After the trial is over, the jury discusses the evidence in private and decides who was at fault by voting.  Sometimes the jury (or the judge if a jury is not used) will find that more than one party is at fault, and in that situation will determine the percentage of fault for each person involved.  The jury will also determine the amount of damages.

The losing party is entitled to appeal.  Grounds for appeal could include such things as: evidence was admitted that should not have been; evidence was kept out that should have been admitted; or the judge made an incorrect ruling.  A transcript of trial will be prepared and the attorneys will use it to prepare their appeal briefs, which are filed with the appellate court.  The appellate court may hold oral arguments before issuing their decision, which could result in having retry the case.

Payment of Damages

Most often, if the injured party wins at trial, he/she will be paid their damages from  the losing party’s insurance company, whether it be auto insurance, property insurance, or malpractice insurance.   If there is no insurance coverage, the winning attorney will have to use legal process, such as wage garnishments, to enforce the verdict and collect the damages for their client.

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The Parole Review Process

  1. The experts at Cox Law Firm will evaluate your case—or that of a loved one—and advise you if we believe you will benefit from our services. We will take your Texas parole review case if we ascertain that you have a reasonable chance of an approval vote, or would otherwise benefit from our representation. We are committed to presenting the strongest and most compelling case for an inmate’s release on parole.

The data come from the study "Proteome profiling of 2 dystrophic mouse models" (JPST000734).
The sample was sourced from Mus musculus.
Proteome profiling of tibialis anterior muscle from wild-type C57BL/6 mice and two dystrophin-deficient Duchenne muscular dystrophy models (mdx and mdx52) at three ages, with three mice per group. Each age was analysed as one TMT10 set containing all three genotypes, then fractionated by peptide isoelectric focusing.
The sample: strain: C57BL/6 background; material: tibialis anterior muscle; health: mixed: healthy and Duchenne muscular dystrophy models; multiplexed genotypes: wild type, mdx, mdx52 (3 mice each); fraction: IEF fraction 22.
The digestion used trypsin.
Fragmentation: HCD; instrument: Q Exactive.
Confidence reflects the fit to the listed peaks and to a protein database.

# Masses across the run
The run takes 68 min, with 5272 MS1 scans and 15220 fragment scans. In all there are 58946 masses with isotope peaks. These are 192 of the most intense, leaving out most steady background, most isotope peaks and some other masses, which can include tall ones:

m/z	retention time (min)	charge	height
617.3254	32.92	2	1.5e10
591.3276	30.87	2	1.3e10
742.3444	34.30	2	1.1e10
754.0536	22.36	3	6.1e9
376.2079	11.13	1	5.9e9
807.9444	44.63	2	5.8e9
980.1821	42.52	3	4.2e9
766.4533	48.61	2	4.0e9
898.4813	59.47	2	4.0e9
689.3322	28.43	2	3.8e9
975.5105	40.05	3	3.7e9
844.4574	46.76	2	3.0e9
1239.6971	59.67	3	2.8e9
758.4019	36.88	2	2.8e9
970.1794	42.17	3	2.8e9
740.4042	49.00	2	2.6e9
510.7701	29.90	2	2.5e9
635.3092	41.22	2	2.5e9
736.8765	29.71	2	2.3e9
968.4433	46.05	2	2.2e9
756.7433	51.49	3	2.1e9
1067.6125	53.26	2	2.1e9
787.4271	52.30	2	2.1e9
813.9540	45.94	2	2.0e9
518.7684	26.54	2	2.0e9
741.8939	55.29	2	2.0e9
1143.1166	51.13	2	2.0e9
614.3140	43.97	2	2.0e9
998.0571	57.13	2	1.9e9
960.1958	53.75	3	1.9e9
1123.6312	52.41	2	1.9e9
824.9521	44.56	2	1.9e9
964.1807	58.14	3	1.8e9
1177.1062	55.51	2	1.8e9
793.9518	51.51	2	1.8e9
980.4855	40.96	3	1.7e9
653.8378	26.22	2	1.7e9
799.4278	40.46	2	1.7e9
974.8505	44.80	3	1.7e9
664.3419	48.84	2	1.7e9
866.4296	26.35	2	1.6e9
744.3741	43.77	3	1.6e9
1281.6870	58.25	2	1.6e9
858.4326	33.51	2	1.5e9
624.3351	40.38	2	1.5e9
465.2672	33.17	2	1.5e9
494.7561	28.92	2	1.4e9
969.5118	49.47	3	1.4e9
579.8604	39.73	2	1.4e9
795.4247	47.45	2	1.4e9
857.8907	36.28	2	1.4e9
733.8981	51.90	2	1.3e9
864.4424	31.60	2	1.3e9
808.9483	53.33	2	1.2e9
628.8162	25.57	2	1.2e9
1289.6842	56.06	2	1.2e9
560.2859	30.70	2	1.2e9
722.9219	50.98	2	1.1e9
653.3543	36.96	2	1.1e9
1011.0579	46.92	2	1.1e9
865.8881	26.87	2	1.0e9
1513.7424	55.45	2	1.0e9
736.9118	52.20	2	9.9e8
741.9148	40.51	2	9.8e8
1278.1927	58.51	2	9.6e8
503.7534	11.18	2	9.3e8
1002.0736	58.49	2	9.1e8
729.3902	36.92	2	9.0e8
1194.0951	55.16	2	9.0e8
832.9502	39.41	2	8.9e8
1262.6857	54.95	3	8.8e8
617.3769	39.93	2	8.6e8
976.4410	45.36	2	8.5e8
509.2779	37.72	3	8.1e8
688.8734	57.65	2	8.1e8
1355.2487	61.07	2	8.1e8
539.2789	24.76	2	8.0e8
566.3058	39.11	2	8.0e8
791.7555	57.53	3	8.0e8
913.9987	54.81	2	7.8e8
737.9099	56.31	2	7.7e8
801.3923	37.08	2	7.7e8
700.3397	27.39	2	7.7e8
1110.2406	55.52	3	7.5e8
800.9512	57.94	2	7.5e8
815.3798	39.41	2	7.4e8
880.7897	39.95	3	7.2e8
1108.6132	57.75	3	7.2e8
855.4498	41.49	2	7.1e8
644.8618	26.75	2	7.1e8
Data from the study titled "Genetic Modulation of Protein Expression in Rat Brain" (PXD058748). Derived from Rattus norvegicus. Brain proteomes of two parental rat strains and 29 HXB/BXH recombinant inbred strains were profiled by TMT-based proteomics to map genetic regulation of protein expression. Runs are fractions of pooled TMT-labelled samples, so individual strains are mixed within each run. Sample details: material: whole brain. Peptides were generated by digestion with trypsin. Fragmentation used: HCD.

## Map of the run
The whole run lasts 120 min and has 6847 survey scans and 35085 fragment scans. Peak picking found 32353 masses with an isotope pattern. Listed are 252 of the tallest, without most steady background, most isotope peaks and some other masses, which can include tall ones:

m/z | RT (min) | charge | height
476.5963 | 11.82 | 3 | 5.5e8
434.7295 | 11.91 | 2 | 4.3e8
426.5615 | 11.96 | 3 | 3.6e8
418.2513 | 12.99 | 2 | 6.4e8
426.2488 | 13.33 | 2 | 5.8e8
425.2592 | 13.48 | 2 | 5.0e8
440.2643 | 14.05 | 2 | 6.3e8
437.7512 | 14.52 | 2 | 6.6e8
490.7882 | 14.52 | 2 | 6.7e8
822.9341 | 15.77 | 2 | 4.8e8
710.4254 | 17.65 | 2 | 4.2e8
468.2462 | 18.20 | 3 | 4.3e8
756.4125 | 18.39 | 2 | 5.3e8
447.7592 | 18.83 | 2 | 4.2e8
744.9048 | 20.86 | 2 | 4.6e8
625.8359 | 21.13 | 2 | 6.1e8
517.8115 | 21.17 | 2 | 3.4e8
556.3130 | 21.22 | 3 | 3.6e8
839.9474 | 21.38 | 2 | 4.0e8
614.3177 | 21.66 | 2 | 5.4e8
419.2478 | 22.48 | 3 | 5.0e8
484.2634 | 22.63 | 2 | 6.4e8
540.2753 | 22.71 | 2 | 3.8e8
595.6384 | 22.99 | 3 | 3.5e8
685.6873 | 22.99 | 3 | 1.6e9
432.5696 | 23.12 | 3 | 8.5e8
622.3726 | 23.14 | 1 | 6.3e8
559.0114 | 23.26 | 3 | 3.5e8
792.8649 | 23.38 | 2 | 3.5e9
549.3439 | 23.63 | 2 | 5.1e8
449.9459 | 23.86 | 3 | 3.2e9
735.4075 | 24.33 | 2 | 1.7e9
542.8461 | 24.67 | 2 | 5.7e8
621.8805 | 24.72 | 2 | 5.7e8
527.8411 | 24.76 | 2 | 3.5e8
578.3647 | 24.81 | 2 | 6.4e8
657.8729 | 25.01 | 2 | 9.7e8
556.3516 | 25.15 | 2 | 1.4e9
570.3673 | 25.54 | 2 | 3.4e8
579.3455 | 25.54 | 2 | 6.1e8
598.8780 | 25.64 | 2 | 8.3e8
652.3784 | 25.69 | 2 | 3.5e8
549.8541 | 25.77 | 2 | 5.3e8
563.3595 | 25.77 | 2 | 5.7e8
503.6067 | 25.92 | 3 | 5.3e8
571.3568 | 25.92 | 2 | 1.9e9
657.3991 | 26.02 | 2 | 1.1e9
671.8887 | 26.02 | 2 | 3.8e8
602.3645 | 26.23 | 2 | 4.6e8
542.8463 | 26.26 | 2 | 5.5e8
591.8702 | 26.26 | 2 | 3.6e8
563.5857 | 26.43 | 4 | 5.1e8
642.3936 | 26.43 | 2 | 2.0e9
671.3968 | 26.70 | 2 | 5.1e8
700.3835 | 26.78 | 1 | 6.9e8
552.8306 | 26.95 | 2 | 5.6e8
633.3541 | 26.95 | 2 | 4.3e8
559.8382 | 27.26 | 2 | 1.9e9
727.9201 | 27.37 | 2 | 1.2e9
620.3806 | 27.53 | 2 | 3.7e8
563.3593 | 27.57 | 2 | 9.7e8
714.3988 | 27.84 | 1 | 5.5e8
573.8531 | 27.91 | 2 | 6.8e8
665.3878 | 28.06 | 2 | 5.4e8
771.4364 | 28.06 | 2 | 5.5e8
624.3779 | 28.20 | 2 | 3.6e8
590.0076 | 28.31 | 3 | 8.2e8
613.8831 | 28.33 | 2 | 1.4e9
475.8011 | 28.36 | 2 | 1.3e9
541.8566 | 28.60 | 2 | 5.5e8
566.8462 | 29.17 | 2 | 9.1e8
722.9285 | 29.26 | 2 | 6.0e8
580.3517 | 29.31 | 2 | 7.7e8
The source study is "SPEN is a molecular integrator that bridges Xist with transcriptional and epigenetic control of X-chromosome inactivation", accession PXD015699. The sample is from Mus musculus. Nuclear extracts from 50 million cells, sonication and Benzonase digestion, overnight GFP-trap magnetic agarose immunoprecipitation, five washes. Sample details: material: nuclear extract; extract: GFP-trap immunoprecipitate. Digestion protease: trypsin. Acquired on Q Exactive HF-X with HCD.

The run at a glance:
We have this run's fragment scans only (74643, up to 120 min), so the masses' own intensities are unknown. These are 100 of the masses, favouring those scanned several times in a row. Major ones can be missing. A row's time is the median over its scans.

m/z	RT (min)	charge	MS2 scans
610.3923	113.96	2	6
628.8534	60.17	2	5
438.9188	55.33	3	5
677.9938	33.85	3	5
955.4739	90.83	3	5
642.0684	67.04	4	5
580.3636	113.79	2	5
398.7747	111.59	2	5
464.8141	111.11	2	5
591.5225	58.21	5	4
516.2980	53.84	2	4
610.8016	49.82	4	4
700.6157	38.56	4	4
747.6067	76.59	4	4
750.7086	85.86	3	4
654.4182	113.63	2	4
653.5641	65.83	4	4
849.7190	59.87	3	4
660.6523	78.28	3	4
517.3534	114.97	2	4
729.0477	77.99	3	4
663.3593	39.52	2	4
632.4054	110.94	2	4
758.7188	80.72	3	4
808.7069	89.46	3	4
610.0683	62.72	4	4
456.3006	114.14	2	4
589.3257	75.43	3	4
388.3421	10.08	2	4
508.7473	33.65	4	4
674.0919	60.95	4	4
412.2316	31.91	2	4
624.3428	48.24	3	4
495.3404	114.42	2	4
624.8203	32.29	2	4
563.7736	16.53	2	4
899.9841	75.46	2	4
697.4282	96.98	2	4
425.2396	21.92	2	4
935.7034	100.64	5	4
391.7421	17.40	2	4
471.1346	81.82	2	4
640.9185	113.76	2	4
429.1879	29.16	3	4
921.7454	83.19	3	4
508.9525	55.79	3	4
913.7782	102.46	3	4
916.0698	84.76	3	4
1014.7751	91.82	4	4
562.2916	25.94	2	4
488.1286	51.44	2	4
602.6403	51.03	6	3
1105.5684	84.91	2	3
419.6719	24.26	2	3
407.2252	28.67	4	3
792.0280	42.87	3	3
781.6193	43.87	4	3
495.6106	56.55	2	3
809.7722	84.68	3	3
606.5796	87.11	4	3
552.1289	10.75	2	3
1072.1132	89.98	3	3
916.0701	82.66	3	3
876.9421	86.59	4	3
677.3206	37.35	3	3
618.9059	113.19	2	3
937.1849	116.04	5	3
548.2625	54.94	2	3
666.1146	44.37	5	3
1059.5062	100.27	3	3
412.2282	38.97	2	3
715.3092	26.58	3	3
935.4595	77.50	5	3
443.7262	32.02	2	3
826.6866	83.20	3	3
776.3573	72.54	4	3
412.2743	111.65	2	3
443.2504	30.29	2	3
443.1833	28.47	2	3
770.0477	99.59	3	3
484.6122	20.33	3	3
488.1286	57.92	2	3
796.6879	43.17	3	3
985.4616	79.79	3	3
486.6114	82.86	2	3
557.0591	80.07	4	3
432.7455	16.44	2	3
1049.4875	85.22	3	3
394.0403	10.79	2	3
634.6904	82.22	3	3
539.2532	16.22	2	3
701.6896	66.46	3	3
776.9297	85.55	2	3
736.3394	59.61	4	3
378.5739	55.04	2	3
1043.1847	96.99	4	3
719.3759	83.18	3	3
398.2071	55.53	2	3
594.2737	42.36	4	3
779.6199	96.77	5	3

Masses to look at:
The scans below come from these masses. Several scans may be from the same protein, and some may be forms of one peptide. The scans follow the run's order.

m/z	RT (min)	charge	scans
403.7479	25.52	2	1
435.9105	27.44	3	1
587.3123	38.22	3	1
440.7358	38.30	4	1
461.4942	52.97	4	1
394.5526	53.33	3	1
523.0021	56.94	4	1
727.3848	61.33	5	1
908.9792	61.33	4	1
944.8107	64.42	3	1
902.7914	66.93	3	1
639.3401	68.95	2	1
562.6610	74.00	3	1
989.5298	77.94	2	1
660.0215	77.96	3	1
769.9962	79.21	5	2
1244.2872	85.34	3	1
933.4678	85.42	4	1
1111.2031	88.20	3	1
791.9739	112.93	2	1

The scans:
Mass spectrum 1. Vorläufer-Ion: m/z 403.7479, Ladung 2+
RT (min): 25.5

2. The team at Cox Law Firm will help you to ascertain where your parole case is in the administrative process and whether the inmate is eligible. If we determine eligibility, we will develop your case by gathering information and formulating a plan for an effective presentation to the parole board. We will collect and organize the most beneficial information regarding your social and educational background, family history, employment record, occupational skills, and mental and physical health history. We will also closely examine your criminal history—including prior probations, convictions, and incarceration—and will ascertain whether time served is proportionate with the nature and severity of the offense(s).